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A Conversation on Trade and Manufacturing

Ann Harrison is a Wharton management professor of business economics and public policy. Following President Donald Trump’s recent executive order withdrawing the U.S. from the Trans-Pacific Partnership (a trade agreement between the United States, Australia, Brunei, Canada, Chile, Japan, Malaysia, Mexico, New Zealand, Peru, Singapore and Vietnam), KWHS spoke with Harrison about trade and its impact on jobs and lives both in the U.S. and globally. Among other insights, Harrison suggests that we should also be talking about school reform in the U.S., because educated workers are going to benefit from shifts away from manufacturing and toward a more digital economy.

An edited version of our interview appears below.

Knowledge@Wharton High School: What is trade?

Ann Harrison: Trade is when a company in your country sells goods outside its borders or buys goods that come from somewhere else. iPhones are manufactured outside the U.S. To get them here, we need to bring them in, which is an import. When we sell goods, that’s an export. Boeing [the world’s largest aerospace company and leading manufacturer of commercial jetliners and defense, space and security systems with headquarters in Chicago] sells planes all over the world. Those planes are sold and shipped across borders. When it’s sold elsewhere, it is an export and when a good is brought in by plane or ship, it’s called an import. That is the backbone of trade. If you look at trade over the last several hundred years, it’s been going up as a share of the total economy. In small countries, it can even be 100% of GDP [Gross Domestic Product]. In the U.S. exports and imports are 30% of GDP, which is still a really big number and a big part of the economy. Historically, trade has been in goods like iPhones, and now countries have started to trade services, like Hollywood films exporting services to Europe. Service trade is growing, but it is still mostly manufacturing.

KWHS: How does trade affect jobs in America, in particular factors like displaced manufacturing jobs?

Harrison: Trade affects jobs as a two-way street. If you’re a worker for Boeing, for example, then you are involved in the exporting of goods. [On the other hand], you might also work in a sector that competes with imports from other countries. In North Carolina, we used to have a thriving textile and apparel industry. Most of those things are now made in other countries and imported. Workers in industries where goods are made somewhere else and imported here are hurt by trade. Workers in exporting sectors – like those at Boeing — are helped by trade. That’s the production side. We also have to consider all the people who buy these goods that are coming into a country. If iPhones were made in the U.S., it would cost you two or three times what it does now to buy them. A $700 Apple product would cost you $2,000 if it were made here. Consumers benefit because imported goods like this can be less expensive to buy.

KWHS: What does President Trump’s decision to pull the U.S. out of the Trans-Pacific-Partnership Trade deal mean for U.S. trade?

Harrison: If most economists add up all the costs and benefits for export industries like Boeing or buying imported products at a lower price, then they would generally say that the benefits [of trade] are bigger than the costs. For the last seven years, people have thought that more trade was better. Donald Trump’s decision last week to pull the U.S. out of the Trans-Pacific Partnership is considered a radical departure from the last seven years. Why does Donald Trump believe that it is important to change course? He is representing those workers who have been hurt by trade. The key states that contributed to his victory are traditionally known as the Rust Belt [what once served as the hub of industry in America] — Pennsylvania, Ohio, Michigan, Wisconsin. There you will find a large group of workers who previously worked in manufacturing sectors that have been declining, like steel and automobiles. Trade has hurt workers in those sectors, and those workers supported Trump in his bid for president and his anti-trade stance.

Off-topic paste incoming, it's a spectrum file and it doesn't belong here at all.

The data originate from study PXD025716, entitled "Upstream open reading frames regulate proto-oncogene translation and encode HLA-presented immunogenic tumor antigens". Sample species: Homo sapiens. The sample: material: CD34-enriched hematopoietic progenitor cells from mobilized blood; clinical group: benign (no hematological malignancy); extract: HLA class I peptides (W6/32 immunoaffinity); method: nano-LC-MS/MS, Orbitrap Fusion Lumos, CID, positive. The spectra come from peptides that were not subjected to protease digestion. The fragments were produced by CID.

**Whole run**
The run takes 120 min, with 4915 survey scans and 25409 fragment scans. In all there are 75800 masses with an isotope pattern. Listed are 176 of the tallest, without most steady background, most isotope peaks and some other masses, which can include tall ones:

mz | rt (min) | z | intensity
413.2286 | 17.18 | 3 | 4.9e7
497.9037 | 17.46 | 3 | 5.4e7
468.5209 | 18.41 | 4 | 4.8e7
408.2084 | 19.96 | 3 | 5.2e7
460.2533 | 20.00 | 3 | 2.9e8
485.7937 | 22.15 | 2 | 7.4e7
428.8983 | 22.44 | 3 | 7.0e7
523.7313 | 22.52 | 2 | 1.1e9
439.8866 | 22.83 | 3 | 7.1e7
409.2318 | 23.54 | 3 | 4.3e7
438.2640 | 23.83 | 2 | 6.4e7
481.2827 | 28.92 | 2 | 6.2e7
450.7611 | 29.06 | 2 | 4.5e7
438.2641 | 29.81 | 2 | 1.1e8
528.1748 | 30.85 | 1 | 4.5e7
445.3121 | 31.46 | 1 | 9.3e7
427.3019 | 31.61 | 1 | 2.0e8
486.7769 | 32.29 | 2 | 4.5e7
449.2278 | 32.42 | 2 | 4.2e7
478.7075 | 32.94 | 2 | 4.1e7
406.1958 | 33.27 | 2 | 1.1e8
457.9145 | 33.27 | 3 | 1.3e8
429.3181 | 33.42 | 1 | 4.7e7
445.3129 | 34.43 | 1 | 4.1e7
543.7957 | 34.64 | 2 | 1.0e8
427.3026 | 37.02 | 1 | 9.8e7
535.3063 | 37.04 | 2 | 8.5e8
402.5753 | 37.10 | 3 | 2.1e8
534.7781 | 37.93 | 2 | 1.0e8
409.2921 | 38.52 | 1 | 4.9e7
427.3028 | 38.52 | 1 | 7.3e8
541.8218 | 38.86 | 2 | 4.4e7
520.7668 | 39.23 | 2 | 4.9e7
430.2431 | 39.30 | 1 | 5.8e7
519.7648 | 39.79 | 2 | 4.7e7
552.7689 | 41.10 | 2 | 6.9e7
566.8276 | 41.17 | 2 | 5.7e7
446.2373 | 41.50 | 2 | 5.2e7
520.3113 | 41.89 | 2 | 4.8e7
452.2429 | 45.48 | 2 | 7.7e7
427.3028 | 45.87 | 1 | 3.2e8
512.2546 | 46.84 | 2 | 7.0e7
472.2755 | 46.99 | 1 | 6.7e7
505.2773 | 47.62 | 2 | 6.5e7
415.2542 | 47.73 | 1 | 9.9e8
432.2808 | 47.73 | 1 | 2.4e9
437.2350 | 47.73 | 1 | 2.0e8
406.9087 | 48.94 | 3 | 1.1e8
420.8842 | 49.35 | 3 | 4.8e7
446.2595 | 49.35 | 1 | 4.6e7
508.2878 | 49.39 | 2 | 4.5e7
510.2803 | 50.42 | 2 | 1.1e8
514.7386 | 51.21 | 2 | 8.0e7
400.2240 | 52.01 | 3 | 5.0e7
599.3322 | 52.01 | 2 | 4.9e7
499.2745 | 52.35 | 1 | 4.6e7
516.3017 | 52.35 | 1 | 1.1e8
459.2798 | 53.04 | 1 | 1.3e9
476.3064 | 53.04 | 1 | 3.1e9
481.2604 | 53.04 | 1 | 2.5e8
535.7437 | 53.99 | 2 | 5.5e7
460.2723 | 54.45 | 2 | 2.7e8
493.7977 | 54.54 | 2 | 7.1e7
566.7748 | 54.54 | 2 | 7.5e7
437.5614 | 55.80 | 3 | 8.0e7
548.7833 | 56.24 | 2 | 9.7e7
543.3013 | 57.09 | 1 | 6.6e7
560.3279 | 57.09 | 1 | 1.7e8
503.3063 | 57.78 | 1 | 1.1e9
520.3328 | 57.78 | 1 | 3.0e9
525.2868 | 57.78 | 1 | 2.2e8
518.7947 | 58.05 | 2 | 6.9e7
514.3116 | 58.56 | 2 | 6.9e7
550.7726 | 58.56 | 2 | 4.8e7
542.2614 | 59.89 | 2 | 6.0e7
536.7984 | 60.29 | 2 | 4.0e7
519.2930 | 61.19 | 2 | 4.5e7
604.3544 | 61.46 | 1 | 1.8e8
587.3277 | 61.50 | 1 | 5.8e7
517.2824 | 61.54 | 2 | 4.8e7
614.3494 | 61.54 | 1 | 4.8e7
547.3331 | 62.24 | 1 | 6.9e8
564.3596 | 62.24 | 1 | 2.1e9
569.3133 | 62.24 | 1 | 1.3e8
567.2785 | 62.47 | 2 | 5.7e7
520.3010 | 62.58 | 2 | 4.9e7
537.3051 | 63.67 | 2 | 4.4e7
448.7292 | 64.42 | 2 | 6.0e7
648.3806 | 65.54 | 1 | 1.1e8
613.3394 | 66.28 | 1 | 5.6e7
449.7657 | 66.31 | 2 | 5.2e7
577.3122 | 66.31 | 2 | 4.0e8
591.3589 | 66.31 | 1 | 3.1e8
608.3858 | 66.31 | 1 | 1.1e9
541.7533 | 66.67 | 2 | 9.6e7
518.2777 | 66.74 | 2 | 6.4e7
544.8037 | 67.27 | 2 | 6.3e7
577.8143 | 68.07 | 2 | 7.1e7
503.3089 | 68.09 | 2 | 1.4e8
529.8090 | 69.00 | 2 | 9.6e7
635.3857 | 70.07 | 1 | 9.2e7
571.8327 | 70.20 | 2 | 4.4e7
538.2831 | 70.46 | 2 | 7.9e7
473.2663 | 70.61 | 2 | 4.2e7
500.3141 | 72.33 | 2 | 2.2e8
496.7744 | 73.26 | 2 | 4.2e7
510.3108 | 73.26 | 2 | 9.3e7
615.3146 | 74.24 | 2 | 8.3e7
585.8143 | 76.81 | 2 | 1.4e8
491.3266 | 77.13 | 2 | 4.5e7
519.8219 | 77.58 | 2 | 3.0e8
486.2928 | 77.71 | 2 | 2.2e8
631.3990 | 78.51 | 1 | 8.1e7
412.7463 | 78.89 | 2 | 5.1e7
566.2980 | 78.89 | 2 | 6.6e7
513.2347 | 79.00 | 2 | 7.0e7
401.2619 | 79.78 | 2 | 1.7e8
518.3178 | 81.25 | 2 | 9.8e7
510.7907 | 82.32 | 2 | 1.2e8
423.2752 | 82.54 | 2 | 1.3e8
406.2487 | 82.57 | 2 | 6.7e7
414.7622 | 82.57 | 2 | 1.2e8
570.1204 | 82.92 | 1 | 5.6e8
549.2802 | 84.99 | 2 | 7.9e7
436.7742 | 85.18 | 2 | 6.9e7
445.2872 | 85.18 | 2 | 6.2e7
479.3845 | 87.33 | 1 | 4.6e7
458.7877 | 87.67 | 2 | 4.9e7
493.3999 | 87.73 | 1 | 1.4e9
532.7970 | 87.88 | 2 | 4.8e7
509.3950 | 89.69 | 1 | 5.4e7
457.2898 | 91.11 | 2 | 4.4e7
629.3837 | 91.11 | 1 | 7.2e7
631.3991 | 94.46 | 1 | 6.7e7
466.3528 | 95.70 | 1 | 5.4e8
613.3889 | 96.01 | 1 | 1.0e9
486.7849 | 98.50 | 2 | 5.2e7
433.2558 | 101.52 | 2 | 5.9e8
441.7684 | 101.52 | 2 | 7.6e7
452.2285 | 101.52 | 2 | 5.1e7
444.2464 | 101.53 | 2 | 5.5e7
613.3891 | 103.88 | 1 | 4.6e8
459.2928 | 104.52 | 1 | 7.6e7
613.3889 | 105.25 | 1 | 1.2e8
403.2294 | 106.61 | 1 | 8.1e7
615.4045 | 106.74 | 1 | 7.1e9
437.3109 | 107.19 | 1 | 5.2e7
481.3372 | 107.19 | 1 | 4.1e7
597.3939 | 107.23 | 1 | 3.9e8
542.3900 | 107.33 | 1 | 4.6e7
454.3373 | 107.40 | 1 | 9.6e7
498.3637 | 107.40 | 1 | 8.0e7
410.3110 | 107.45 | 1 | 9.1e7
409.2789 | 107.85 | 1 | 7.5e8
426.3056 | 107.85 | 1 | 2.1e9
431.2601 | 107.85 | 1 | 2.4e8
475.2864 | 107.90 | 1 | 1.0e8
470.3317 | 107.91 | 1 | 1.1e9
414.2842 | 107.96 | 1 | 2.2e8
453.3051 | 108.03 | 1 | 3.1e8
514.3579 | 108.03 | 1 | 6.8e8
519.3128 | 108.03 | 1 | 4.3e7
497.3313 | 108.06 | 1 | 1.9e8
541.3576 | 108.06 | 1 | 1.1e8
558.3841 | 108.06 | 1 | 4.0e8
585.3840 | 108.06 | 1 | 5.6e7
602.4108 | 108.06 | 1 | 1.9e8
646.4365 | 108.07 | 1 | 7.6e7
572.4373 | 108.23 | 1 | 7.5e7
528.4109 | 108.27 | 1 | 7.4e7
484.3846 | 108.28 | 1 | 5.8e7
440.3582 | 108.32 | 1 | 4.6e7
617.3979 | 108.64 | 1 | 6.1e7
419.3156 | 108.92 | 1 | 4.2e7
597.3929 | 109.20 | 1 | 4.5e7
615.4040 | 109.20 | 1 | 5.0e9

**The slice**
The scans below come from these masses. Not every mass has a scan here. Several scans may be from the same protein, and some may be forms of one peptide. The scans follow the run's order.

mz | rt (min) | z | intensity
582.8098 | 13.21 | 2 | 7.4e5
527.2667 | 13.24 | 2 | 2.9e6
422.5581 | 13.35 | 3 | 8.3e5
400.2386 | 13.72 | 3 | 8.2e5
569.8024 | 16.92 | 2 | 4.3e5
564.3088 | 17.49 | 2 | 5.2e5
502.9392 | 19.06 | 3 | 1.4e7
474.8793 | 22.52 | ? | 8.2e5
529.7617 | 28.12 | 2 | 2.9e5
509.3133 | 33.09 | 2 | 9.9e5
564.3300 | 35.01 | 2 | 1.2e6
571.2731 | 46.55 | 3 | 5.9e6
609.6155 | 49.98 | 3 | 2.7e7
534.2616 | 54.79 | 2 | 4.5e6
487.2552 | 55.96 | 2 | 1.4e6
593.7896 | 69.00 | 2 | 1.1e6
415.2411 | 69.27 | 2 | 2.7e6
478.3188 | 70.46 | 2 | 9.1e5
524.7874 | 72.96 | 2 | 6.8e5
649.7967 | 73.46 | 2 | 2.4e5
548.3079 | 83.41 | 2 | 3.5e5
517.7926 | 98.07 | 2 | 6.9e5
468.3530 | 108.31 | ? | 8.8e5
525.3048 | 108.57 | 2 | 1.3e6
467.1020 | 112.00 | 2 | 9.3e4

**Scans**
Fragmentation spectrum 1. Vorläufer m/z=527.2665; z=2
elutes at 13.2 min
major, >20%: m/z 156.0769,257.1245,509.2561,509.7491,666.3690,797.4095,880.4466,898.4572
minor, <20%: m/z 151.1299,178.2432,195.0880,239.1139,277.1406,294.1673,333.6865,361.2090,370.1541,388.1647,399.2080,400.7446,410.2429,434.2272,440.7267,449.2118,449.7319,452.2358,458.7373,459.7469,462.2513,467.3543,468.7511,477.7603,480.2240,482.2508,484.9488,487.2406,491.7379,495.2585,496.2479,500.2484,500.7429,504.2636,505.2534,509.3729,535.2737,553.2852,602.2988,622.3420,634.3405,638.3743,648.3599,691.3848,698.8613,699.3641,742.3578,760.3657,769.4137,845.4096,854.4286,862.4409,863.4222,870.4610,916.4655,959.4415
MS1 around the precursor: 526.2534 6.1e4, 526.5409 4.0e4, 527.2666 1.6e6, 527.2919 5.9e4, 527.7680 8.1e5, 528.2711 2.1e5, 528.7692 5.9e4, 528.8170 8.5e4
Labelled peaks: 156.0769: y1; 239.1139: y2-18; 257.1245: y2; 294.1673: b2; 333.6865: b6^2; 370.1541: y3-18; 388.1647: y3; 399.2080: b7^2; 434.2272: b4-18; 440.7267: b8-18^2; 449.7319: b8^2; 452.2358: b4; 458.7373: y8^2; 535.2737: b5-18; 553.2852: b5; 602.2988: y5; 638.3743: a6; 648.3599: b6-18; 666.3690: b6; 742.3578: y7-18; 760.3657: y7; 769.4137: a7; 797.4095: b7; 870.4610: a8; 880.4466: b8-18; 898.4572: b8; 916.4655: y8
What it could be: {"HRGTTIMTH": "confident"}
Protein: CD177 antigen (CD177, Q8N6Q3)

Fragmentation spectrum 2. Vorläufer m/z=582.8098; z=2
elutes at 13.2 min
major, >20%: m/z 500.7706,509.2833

KWHS: In your opinion, will a decreased focus on U.S. trade protect American workers and American invention and innovation?

Harrison: It probably won’t protect American innovation and invention. America is best at producing the very high-tech, innovative things like designs for new smart iPhones and new software. Uber, for example, is a great America innovation, as is Google and other things related to the Internet. America is also a big innovator in the pharmaceutical industry, where we come up with new medicines to cure diseases, or in the high-tech sector, where we create new semiconductors. All those areas are where America is at the forefront. We’re designing the driverless cars of tomorrow, the new communication tools, the new medicines. That is what our country is really good at and what we are exporting to the rest of the world. We’re not as good at manufacturing. Let’s take the latest pharmaceutical drugs. Our scientists, researchers and technicians come up with new formulas to treat diseases. They don’t make the pharmaceuticals themselves, but instead have them made in a country like India. We then bring the made products back and engage our best designers, marketers and salespeople to sell it. In my opinion, protecting our manufacturing base is not going to push our innovation because our innovative strength is not in that area.

What President Trump is proposing [for trade and manufacturing jobs] is a short-term solution. It might work in the short run. But in the long run, if we want to create high-paying jobs, the solution is more painful and more expensive. It requires sending more people to college, training them to work in tomorrow’s high-paying sectors like health care, innovation and the Internet/digital economy. We need better schools. [More people] need to have access to those schools. And possibly we need a much more aggressive distribution from the one-percenters [the wealthiest 1% of people in the U.S.] to the rest of the country.

KWHS: What opportunities do global markets give us and what does President Trump’s decision mean for students and workers in other countries?

Harrison: A lot of economists are worried about the direction the new economy is taking. The rest of the world has billions of people. When any company wants to grow, essentially that company has to look outside our borders because that is where the growth opportunities are going to lie. We need to be part of the global economy. Students in the rest of the world also want to have a better life tomorrow and want more opportunities. Their countries are helping reduce poverty rates in India and China by allowing those countries to engage in global trade. The only countries that have caught up with the rich countries are Singapore, Hong Kong, China — the Asian countries. The way those students created a better life for themselves is by engaging in the global market. If we turn our back on the rest of the world and take an America-first stance, we are blocking off those opportunities for the rest of the world.